Dave Tenney in the coming weeks or months — depending upon when the city gets around to finally approving the updated general plan — will be vindicated.
Tenney is the longtime Manteca businessman that former City Manager Miranda Lutzow blamed for defeating Measure Z, the one cent general sales tax increase Manteca voters rejected in November.
Lutzow went as far as openly criticizing Tenney, who owns Manteca Trailer & RV, for contending he had no skin in the game based on her contention Tenney did not reside within the city limits.
Today, just six months later, Lutzow, is 2,029 miles outside of Manteca’s city limits in eastern Canada and Tenney continues to faithfully collect sales tax that helps fund a wide variety of municipal services such as police and fire protection every time he sells an RV or an accessory.
Tenney bankrolled a low-key No on Z campaign emphasizing the timing was wrong, the pandemic had created a lot of economic uncertainty, and the city was rather vague about the need. As he noted on the No on Z website he would not be against a small tax increase for police and fire services or even a community center for kids.
Tonight at 6 p.m. a joint workshop is being conducted by the Manteca City Council and Manteca Planning Commission on the general plan update. Included is an economic analysis by BAE Urban Economics of the growth the updated general plan will allow.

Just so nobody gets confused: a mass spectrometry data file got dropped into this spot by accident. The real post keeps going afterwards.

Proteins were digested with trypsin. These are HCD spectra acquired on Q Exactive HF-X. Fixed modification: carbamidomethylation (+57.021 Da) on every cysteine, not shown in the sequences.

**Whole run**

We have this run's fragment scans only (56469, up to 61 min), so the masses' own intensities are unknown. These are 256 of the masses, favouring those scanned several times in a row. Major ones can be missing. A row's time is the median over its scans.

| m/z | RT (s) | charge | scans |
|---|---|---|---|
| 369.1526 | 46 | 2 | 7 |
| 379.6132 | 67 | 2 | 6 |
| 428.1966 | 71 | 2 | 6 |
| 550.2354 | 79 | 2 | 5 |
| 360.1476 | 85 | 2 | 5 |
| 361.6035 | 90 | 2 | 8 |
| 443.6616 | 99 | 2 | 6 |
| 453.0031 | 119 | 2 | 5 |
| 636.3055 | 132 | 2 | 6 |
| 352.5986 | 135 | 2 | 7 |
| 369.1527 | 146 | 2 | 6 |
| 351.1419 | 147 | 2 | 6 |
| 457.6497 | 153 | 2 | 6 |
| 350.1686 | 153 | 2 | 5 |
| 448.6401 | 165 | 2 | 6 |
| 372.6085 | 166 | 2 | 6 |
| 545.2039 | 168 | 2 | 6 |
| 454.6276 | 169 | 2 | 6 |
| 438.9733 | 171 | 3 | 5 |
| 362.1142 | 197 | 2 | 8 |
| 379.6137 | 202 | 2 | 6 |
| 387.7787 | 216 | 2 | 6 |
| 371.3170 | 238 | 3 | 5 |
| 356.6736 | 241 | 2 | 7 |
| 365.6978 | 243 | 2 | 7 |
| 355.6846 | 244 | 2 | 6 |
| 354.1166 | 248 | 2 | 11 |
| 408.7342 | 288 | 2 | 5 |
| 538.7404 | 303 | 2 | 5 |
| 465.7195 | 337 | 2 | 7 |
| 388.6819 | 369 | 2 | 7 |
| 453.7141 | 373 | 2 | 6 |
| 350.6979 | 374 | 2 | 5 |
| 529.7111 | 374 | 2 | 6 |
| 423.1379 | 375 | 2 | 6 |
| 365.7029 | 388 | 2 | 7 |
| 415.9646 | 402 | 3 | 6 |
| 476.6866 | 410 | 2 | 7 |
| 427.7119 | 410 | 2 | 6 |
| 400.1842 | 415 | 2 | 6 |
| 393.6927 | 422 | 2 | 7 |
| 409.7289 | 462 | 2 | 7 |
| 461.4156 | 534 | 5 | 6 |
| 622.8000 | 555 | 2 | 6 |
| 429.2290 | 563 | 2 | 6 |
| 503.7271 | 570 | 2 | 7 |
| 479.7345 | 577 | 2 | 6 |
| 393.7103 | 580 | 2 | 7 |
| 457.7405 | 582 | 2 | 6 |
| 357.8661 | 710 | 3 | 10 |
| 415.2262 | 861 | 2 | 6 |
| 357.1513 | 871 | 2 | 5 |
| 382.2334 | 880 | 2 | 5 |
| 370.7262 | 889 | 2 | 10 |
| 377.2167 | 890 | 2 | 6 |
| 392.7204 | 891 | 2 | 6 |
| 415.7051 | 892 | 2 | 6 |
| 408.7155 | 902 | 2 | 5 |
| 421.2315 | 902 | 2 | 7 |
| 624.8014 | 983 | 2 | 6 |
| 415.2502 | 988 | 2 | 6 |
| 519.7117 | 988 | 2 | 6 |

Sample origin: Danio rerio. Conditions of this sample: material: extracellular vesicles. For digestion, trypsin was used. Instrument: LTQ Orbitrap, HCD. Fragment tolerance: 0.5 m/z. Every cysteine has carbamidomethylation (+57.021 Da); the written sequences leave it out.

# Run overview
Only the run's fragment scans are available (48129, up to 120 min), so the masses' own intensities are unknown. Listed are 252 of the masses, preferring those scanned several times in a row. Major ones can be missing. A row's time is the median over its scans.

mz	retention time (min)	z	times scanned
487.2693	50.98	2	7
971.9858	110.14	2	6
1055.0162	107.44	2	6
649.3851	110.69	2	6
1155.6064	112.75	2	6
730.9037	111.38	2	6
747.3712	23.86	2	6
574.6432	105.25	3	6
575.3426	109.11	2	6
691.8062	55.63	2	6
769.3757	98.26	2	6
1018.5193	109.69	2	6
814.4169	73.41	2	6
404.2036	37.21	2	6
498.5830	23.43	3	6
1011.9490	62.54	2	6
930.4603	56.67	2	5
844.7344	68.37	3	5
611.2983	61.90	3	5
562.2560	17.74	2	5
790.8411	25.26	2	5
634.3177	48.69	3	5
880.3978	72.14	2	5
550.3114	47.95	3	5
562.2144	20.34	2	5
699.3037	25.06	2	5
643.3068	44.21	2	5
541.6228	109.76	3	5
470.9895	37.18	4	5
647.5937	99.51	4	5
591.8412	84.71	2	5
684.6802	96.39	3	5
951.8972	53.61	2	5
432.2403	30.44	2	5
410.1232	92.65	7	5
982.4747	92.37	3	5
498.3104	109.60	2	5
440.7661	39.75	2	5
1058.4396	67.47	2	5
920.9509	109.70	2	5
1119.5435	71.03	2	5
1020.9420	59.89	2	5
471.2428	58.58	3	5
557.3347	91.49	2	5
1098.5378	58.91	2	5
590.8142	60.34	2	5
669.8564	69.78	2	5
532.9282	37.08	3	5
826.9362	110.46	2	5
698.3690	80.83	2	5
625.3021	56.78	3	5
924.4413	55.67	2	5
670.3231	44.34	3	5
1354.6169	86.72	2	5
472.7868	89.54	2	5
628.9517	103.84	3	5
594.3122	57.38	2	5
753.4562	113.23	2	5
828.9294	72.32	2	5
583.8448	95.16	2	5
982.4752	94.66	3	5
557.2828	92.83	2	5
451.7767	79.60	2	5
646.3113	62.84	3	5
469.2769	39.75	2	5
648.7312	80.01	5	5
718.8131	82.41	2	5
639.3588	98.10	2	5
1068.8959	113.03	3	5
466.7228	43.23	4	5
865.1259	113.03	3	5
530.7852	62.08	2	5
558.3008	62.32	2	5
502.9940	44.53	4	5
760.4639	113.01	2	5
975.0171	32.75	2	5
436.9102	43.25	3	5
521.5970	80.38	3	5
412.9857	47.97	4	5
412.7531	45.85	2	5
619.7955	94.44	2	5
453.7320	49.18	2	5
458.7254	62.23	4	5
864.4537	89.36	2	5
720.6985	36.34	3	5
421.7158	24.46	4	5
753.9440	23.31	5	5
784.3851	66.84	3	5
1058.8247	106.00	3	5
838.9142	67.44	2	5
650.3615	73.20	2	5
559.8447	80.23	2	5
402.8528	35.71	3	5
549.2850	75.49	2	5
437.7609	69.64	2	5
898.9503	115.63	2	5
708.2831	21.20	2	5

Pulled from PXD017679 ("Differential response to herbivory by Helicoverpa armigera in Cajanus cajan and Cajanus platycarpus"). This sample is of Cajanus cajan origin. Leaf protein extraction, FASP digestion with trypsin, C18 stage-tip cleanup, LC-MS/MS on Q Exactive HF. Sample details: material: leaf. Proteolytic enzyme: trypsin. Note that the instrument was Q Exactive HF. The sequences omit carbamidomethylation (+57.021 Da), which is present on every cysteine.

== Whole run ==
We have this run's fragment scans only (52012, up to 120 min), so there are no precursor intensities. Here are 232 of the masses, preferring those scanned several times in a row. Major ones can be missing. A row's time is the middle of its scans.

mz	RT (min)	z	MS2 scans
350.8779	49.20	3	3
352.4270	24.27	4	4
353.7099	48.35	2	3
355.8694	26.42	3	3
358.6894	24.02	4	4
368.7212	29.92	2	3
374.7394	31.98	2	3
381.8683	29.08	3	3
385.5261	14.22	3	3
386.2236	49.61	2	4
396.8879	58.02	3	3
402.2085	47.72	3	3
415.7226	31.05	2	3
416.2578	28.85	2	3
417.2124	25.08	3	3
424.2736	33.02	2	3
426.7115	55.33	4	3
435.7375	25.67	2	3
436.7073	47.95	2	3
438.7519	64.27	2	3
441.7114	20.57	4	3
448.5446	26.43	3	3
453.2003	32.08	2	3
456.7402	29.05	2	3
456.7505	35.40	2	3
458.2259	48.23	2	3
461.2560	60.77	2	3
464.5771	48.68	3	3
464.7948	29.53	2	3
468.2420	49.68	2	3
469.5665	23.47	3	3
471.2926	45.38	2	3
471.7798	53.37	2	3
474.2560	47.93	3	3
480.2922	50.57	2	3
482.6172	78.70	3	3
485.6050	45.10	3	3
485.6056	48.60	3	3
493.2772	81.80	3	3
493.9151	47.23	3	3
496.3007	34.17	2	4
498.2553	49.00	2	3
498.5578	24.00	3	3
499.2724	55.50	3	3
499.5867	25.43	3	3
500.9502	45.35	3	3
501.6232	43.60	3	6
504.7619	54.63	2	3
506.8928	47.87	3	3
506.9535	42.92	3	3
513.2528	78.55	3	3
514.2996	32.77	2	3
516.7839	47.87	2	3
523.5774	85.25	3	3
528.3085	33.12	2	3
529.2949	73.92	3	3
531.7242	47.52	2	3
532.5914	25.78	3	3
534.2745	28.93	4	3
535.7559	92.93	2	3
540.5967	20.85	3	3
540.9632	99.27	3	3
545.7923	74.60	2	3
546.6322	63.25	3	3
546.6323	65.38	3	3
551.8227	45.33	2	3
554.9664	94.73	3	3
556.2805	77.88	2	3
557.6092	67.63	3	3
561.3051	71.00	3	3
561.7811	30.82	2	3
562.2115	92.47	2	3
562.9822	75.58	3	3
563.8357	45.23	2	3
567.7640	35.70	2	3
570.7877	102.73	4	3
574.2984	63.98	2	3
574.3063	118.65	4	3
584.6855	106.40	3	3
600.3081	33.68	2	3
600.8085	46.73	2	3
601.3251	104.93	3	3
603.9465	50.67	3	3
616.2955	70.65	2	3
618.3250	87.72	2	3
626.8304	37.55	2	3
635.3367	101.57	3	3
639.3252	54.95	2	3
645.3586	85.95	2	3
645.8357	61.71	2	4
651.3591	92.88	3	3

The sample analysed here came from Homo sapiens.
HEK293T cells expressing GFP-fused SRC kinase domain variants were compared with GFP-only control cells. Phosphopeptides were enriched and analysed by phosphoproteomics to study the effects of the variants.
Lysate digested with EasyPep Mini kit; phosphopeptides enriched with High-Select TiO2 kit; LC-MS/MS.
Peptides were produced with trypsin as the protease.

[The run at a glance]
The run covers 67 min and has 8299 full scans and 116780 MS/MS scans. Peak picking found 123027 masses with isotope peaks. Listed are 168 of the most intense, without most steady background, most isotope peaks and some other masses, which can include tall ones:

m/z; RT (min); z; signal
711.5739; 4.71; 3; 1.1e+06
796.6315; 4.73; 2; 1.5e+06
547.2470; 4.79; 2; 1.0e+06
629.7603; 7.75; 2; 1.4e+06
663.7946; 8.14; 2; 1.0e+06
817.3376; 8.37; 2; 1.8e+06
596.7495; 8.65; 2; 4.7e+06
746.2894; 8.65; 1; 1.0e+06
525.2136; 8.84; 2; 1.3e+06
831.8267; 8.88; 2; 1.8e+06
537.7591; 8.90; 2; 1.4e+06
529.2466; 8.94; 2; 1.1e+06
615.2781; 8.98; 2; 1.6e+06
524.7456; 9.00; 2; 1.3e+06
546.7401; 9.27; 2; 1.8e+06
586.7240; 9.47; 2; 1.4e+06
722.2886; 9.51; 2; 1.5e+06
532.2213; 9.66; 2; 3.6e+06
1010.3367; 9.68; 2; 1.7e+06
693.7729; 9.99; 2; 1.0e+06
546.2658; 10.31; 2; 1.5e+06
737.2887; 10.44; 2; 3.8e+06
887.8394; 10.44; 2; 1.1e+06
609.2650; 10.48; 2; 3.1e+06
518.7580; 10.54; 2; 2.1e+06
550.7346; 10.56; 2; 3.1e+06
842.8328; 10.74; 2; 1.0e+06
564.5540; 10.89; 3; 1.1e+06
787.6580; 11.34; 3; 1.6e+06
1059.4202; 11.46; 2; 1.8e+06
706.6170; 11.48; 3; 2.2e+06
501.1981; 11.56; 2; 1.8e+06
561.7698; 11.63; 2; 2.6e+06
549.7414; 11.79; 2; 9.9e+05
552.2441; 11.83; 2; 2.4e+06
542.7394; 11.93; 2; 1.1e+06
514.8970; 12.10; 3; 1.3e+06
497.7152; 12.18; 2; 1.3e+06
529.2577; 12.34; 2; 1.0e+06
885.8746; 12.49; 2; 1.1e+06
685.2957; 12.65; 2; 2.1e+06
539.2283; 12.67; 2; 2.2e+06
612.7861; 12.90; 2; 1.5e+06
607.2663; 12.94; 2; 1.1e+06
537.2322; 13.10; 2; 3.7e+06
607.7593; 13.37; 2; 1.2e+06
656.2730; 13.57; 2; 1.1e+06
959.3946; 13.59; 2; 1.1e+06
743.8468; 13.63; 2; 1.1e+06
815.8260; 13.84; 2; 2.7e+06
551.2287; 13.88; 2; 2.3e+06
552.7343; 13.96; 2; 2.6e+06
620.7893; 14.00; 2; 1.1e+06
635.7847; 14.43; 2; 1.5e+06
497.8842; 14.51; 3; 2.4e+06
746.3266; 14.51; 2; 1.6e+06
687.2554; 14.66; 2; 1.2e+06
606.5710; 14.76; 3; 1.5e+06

Given the impassioned argument several elected leaders made concerning how we should heed the “virgin eyes” of experts such as new department heads and consultants on the city’s challenges, Manteca residents should pay heed to what the “virgin eyes” of BAE Urban Economics see.
Not only do they conclude growth will pay its way but it can cover shortfalls created by previous growth and current growth and still create an annual general fund surplus in excess of $17 million at complete buildout of the updated general plan.
And if you don’t want to wait around until Manteca reaches 200,000 residents, if growth stops after what is already approved or in the approval pipeline is built and we reach 114,000 residents new growth will expand the annual general fund surplus by $5.8 million.
That means those “virgin eyes” revered by Manteca Mayor Ben Cantu see no need for a tax increase to sustain current service levels. In fact, the “virgin eye” contend if 20 percent of the annual surplus growth creates is used to backfill previous shortfalls in general fund revenues that previous growth has created, Manteca will still be swimming in an extra $17 million each year to spend on municipal needs and desires.
Now someone on the council might say that BAE doesn’t firmly grasp the history and realities of Manteca. Such an argument would undermine their claims that “virgin eyes” on the city staff trump history and realities when it comes to downtown and traffic patterns on North Main Street.
By adopting the general plan update that the “virgin eyes” of the consulting firm analyzed for its fiscal impacts, the council will be embracing the notion new taxes aren’t needed* to maintain general fund services because growth will generate money cover existing deficiencies plus generate an extra $17 million annually the city could spend on paying for an aquatics center over multiple years, erecting bronze statues, or replacing sections of Airport Way that are not a truck route yet are being pulverized by trucks on a daily basis.
As for sales taxes restricted to specific spending, that is another ball game.
Add in other details that emerged after the election, and Tenney should be thanked profusely by voters who voted for Measure Z for all of the wrong reasons.